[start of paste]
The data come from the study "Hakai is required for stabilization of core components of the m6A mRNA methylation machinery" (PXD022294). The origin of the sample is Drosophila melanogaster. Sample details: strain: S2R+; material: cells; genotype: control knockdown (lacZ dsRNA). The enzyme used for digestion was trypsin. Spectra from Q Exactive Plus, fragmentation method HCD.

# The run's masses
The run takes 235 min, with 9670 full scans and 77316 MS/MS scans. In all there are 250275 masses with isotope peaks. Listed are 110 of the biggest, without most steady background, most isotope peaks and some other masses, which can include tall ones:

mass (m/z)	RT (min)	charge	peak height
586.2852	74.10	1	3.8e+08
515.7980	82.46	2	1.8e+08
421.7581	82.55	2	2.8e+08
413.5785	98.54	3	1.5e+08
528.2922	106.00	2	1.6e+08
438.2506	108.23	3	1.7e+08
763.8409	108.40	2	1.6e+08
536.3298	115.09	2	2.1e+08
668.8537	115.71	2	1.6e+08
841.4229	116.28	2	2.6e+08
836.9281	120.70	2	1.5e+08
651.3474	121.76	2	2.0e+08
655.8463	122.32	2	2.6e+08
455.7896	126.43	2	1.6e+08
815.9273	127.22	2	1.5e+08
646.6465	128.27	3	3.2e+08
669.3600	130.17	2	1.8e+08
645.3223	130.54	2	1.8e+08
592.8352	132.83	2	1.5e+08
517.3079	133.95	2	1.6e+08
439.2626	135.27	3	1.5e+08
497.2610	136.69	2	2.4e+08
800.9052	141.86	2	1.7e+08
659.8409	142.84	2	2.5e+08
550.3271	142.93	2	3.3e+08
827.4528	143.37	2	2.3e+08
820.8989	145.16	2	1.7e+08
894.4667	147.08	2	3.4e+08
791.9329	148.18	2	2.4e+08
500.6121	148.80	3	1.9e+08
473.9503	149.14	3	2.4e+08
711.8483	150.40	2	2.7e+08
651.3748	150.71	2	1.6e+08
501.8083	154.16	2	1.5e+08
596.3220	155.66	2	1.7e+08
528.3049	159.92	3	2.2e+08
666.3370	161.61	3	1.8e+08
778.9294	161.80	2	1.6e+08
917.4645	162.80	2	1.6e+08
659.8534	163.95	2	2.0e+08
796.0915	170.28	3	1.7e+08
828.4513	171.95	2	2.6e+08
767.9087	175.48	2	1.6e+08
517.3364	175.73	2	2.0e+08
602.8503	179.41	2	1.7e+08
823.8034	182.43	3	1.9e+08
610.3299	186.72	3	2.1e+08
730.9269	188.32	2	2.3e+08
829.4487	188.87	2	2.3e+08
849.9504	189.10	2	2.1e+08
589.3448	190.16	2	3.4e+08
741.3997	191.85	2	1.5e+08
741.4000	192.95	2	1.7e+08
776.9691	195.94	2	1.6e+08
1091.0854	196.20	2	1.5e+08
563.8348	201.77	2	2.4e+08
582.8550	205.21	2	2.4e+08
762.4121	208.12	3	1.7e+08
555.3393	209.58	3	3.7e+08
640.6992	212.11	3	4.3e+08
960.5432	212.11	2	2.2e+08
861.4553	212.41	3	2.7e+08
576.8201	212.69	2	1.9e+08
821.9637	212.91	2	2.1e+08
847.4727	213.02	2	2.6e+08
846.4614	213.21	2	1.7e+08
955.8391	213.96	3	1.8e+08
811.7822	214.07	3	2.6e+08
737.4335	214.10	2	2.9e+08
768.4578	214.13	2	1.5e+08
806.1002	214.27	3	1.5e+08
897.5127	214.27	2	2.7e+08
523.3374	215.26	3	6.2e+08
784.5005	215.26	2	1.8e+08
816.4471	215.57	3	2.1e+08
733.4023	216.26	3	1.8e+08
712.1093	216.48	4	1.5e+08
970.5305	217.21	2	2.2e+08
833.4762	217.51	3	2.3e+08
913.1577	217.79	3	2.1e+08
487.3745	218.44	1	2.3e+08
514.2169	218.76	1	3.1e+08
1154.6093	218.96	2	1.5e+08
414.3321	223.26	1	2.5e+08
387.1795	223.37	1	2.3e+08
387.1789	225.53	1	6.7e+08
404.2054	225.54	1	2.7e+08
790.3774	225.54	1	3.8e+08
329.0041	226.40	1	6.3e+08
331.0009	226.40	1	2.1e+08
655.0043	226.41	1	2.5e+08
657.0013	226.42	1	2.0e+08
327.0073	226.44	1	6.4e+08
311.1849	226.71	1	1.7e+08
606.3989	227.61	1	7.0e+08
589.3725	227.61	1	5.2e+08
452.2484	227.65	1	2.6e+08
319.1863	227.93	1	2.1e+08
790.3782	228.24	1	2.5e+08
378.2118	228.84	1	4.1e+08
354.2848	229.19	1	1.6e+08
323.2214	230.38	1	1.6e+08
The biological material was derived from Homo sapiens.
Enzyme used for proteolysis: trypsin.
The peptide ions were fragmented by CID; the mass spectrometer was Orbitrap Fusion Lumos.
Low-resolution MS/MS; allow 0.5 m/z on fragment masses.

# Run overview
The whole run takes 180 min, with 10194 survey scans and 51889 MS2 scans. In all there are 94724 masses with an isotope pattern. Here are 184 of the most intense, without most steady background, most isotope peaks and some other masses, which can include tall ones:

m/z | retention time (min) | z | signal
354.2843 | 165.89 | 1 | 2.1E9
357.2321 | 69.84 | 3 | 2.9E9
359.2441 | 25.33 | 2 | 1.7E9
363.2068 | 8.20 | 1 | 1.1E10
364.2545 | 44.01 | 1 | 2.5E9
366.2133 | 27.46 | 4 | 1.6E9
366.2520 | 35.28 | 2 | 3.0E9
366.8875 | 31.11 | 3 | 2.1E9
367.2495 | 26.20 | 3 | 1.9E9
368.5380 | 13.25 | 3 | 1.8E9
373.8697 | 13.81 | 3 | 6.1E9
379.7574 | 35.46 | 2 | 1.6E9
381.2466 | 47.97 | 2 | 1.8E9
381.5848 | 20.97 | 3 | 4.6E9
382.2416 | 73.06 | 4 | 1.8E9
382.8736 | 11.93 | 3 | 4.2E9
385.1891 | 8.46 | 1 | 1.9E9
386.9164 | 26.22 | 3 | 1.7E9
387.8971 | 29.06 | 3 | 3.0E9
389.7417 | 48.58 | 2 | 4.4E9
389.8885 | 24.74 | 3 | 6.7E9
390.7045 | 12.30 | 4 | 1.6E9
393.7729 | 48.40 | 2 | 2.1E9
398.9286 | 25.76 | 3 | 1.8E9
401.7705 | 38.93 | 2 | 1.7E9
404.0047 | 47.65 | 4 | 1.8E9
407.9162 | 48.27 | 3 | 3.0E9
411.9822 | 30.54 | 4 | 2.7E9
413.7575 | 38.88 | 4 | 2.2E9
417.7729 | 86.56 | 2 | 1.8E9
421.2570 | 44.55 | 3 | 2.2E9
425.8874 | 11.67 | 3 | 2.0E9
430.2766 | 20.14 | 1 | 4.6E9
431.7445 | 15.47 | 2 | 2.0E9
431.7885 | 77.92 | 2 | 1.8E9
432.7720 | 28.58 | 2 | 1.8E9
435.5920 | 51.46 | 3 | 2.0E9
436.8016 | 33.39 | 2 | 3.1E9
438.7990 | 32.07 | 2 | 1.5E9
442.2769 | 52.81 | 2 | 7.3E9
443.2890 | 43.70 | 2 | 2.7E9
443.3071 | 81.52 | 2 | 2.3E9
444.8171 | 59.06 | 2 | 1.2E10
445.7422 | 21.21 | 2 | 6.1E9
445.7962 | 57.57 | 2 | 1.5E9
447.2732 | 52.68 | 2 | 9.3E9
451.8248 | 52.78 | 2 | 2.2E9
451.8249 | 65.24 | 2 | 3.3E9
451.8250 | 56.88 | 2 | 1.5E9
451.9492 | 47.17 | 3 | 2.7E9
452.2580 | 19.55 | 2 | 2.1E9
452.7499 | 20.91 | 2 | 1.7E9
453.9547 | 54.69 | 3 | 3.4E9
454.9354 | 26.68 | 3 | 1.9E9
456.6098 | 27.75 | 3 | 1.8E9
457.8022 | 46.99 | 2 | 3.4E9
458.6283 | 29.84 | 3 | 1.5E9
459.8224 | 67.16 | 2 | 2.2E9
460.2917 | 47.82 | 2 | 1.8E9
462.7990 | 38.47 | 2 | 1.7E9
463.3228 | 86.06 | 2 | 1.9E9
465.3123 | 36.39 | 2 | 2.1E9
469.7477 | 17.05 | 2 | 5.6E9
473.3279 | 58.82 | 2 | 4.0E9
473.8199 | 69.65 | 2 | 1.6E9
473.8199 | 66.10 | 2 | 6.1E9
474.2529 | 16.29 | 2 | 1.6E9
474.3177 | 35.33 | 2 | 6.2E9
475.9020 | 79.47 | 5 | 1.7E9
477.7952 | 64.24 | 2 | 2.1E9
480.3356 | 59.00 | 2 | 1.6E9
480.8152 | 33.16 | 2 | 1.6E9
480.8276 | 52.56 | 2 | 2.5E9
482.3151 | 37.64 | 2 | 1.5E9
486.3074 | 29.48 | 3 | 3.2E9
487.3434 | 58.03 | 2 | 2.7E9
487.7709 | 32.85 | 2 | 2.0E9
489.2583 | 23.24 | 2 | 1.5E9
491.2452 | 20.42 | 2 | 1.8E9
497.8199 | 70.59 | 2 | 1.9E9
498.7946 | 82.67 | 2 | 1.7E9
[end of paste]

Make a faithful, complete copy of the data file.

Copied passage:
The data come from the study "Hakai is required for stabilization of core components of the m6A mRNA methylation machinery" (PXD022294). The origin of the sample is Drosophila melanogaster. Sample details: strain: S2R+; material: cells; genotype: control knockdown (lacZ dsRNA). The enzyme used for digestion was trypsin. Spectra from Q Exactive Plus, fragmentation method HCD.

# The run's masses
The run takes 235 min, with 9670 full scans and 77316 MS/MS scans. In all there are 250275 masses with isotope peaks. Listed are 110 of the biggest, without most steady background, most isotope peaks and some other masses, which can include tall ones:

mass (m/z)	RT (min)	charge	peak height
586.2852	74.10	1	3.8e+08
515.7980	82.46	2	1.8e+08
421.7581	82.55	2	2.8e+08
413.5785	98.54	3	1.5e+08
528.2922	106.00	2	1.6e+08
438.2506	108.23	3	1.7e+08
763.8409	108.40	2	1.6e+08
536.3298	115.09	2	2.1e+08
668.8537	115.71	2	1.6e+08
841.4229	116.28	2	2.6e+08
836.9281	120.70	2	1.5e+08
651.3474	121.76	2	2.0e+08
655.8463	122.32	2	2.6e+08
455.7896	126.43	2	1.6e+08
815.9273	127.22	2	1.5e+08
646.6465	128.27	3	3.2e+08
669.3600	130.17	2	1.8e+08
645.3223	130.54	2	1.8e+08
592.8352	132.83	2	1.5e+08
517.3079	133.95	2	1.6e+08
439.2626	135.27	3	1.5e+08
497.2610	136.69	2	2.4e+08
800.9052	141.86	2	1.7e+08
659.8409	142.84	2	2.5e+08
550.3271	142.93	2	3.3e+08
827.4528	143.37	2	2.3e+08
820.8989	145.16	2	1.7e+08
894.4667	147.08	2	3.4e+08
791.9329	148.18	2	2.4e+08
500.6121	148.80	3	1.9e+08
473.9503	149.14	3	2.4e+08
711.8483	150.40	2	2.7e+08
651.3748	150.71	2	1.6e+08
501.8083	154.16	2	1.5e+08
596.3220	155.66	2	1.7e+08
528.3049	159.92	3	2.2e+08
666.3370	161.61	3	1.8e+08
778.9294	161.80	2	1.6e+08
917.4645	162.80	2	1.6e+08
659.8534	163.95	2	2.0e+08
796.0915	170.28	3	1.7e+08
828.4513	171.95	2	2.6e+08
767.9087	175.48	2	1.6e+08
517.3364	175.73	2	2.0e+08
602.8503	179.41	2	1.7e+08
823.8034	182.43	3	1.9e+08
610.3299	186.72	3	2.1e+08
730.9269	188.32	2	2.3e+08
829.4487	188.87	2	2.3e+08
849.9504	189.10	2	2.1e+08
589.3448	190.16	2	3.4e+08
741.3997	191.85	2	1.5e+08
741.4000	192.95	2	1.7e+08
776.9691	195.94	2	1.6e+08
1091.0854	196.20	2	1.5e+08
563.8348	201.77	2	2.4e+08
582.8550	205.21	2	2.4e+08
762.4121	208.12	3	1.7e+08
555.3393	209.58	3	3.7e+08
640.6992	212.11	3	4.3e+08
960.5432	212.11	2	2.2e+08
861.4553	212.41	3	2.7e+08
576.8201	212.69	2	1.9e+08
821.9637	212.91	2	2.1e+08
847.4727	213.02	2	2.6e+08
846.4614	213.21	2	1.7e+08
955.8391	213.96	3	1.8e+08
811.7822	214.07	3	2.6e+08
737.4335	214.10	2	2.9e+08
768.4578	214.13	2	1.5e+08
806.1002	214.27	3	1.5e+08
897.5127	214.27	2	2.7e+08
523.3374	215.26	3	6.2e+08
784.5005	215.26	2	1.8e+08
816.4471	215.57	3	2.1e+08
733.4023	216.26	3	1.8e+08
712.1093	216.48	4	1.5e+08
970.5305	217.21	2	2.2e+08
833.4762	217.51	3	2.3e+08
913.1577	217.79	3	2.1e+08
487.3745	218.44	1	2.3e+08
514.2169	218.76	1	3.1e+08
1154.6093	218.96	2	1.5e+08
414.3321	223.26	1	2.5e+08
387.1795	223.37	1	2.3e+08
387.1789	225.53	1	6.7e+08
404.2054	225.54	1	2.7e+08
790.3774	225.54	1	3.8e+08
329.0041	226.40	1	6.3e+08
331.0009	226.40	1	2.1e+08
655.0043	226.41	1	2.5e+08
657.0013	226.42	1	2.0e+08
327.0073	226.44	1	6.4e+08
311.1849	226.71	1	1.7e+08
606.3989	227.61	1	7.0e+08
589.3725	227.61	1	5.2e+08
452.2484	227.65	1	2.6e+08
319.1863	227.93	1	2.1e+08
790.3782	228.24	1	2.5e+08
378.2118	228.84	1	4.1e+08
354.2848	229.19	1	1.6e+08
323.2214	230.38	1	1.6e+08
The biological material was derived from Homo sapiens.
Enzyme used for proteolysis: trypsin.
The peptide ions were fragmented by CID; the mass spectrometer was Orbitrap Fusion Lumos.
Low-resolution MS/MS; allow 0.5 m/z on fragment masses.

# Run overview
The whole run takes 180 min, with 10194 survey scans and 51889 MS2 scans. In all there are 94724 masses with an isotope pattern. Here are 184 of the most intense, without most steady background, most isotope peaks and some other masses, which can include tall ones:

m/z | retention time (min) | z | signal
354.2843 | 165.89 | 1 | 2.1E9
357.2321 | 69.84 | 3 | 2.9E9
359.2441 | 25.33 | 2 | 1.7E9
363.2068 | 8.20 | 1 | 1.1E10
364.2545 | 44.01 | 1 | 2.5E9
366.2133 | 27.46 | 4 | 1.6E9
366.2520 | 35.28 | 2 | 3.0E9
366.8875 | 31.11 | 3 | 2.1E9
367.2495 | 26.20 | 3 | 1.9E9
368.5380 | 13.25 | 3 | 1.8E9
373.8697 | 13.81 | 3 | 6.1E9
379.7574 | 35.46 | 2 | 1.6E9
381.2466 | 47.97 | 2 | 1.8E9
381.5848 | 20.97 | 3 | 4.6E9
382.2416 | 73.06 | 4 | 1.8E9
382.8736 | 11.93 | 3 | 4.2E9
385.1891 | 8.46 | 1 | 1.9E9
386.9164 | 26.22 | 3 | 1.7E9
387.8971 | 29.06 | 3 | 3.0E9
389.7417 | 48.58 | 2 | 4.4E9
389.8885 | 24.74 | 3 | 6.7E9
390.7045 | 12.30 | 4 | 1.6E9
393.7729 | 48.40 | 2 | 2.1E9
398.9286 | 25.76 | 3 | 1.8E9
401.7705 | 38.93 | 2 | 1.7E9
404.0047 | 47.65 | 4 | 1.8E9
407.9162 | 48.27 | 3 | 3.0E9
411.9822 | 30.54 | 4 | 2.7E9
413.7575 | 38.88 | 4 | 2.2E9
417.7729 | 86.56 | 2 | 1.8E9
421.2570 | 44.55 | 3 | 2.2E9
425.8874 | 11.67 | 3 | 2.0E9
430.2766 | 20.14 | 1 | 4.6E9
431.7445 | 15.47 | 2 | 2.0E9
431.7885 | 77.92 | 2 | 1.8E9
432.7720 | 28.58 | 2 | 1.8E9
435.5920 | 51.46 | 3 | 2.0E9
436.8016 | 33.39 | 2 | 3.1E9
438.7990 | 32.07 | 2 | 1.5E9
442.2769 | 52.81 | 2 | 7.3E9
443.2890 | 43.70 | 2 | 2.7E9
443.3071 | 81.52 | 2 | 2.3E9
444.8171 | 59.06 | 2 | 1.2E10
445.7422 | 21.21 | 2 | 6.1E9
445.7962 | 57.57 | 2 | 1.5E9
447.2732 | 52.68 | 2 | 9.3E9
451.8248 | 52.78 | 2 | 2.2E9
451.8249 | 65.24 | 2 | 3.3E9
451.8250 | 56.88 | 2 | 1.5E9
451.9492 | 47.17 | 3 | 2.7E9
452.2580 | 19.55 | 2 | 2.1E9
452.7499 | 20.91 | 2 | 1.7E9
453.9547 | 54.69 | 3 | 3.4E9
454.9354 | 26.68 | 3 | 1.9E9
456.6098 | 27.75 | 3 | 1.8E9
457.8022 | 46.99 | 2 | 3.4E9
458.6283 | 29.84 | 3 | 1.5E9
459.8224 | 67.16 | 2 | 2.2E9
460.2917 | 47.82 | 2 | 1.8E9
462.7990 | 38.47 | 2 | 1.7E9
463.3228 | 86.06 | 2 | 1.9E9
465.3123 | 36.39 | 2 | 2.1E9
469.7477 | 17.05 | 2 | 5.6E9
473.3279 | 58.82 | 2 | 4.0E9
473.8199 | 69.65 | 2 | 1.6E9
473.8199 | 66.10 | 2 | 6.1E9
474.2529 | 16.29 | 2 | 1.6E9
474.3177 | 35.33 | 2 | 6.2E9
475.9020 | 79.47 | 5 | 1.7E9
477.7952 | 64.24 | 2 | 2.1E9
480.3356 | 59.00 | 2 | 1.6E9
480.8152 | 33.16 | 2 | 1.6E9
480.8276 | 52.56 | 2 | 2.5E9
482.3151 | 37.64 | 2 | 1.5E9
486.3074 | 29.48 | 3 | 3.2E9
487.3434 | 58.03 | 2 | 2.7E9
487.7709 | 32.85 | 2 | 2.0E9
489.2583 | 23.24 | 2 | 1.5E9
491.2452 | 20.42 | 2 | 1.8E9
497.8199 | 70.59 | 2 | 1.9E9
498.7946 | 82.67 | 2 | 1.7E9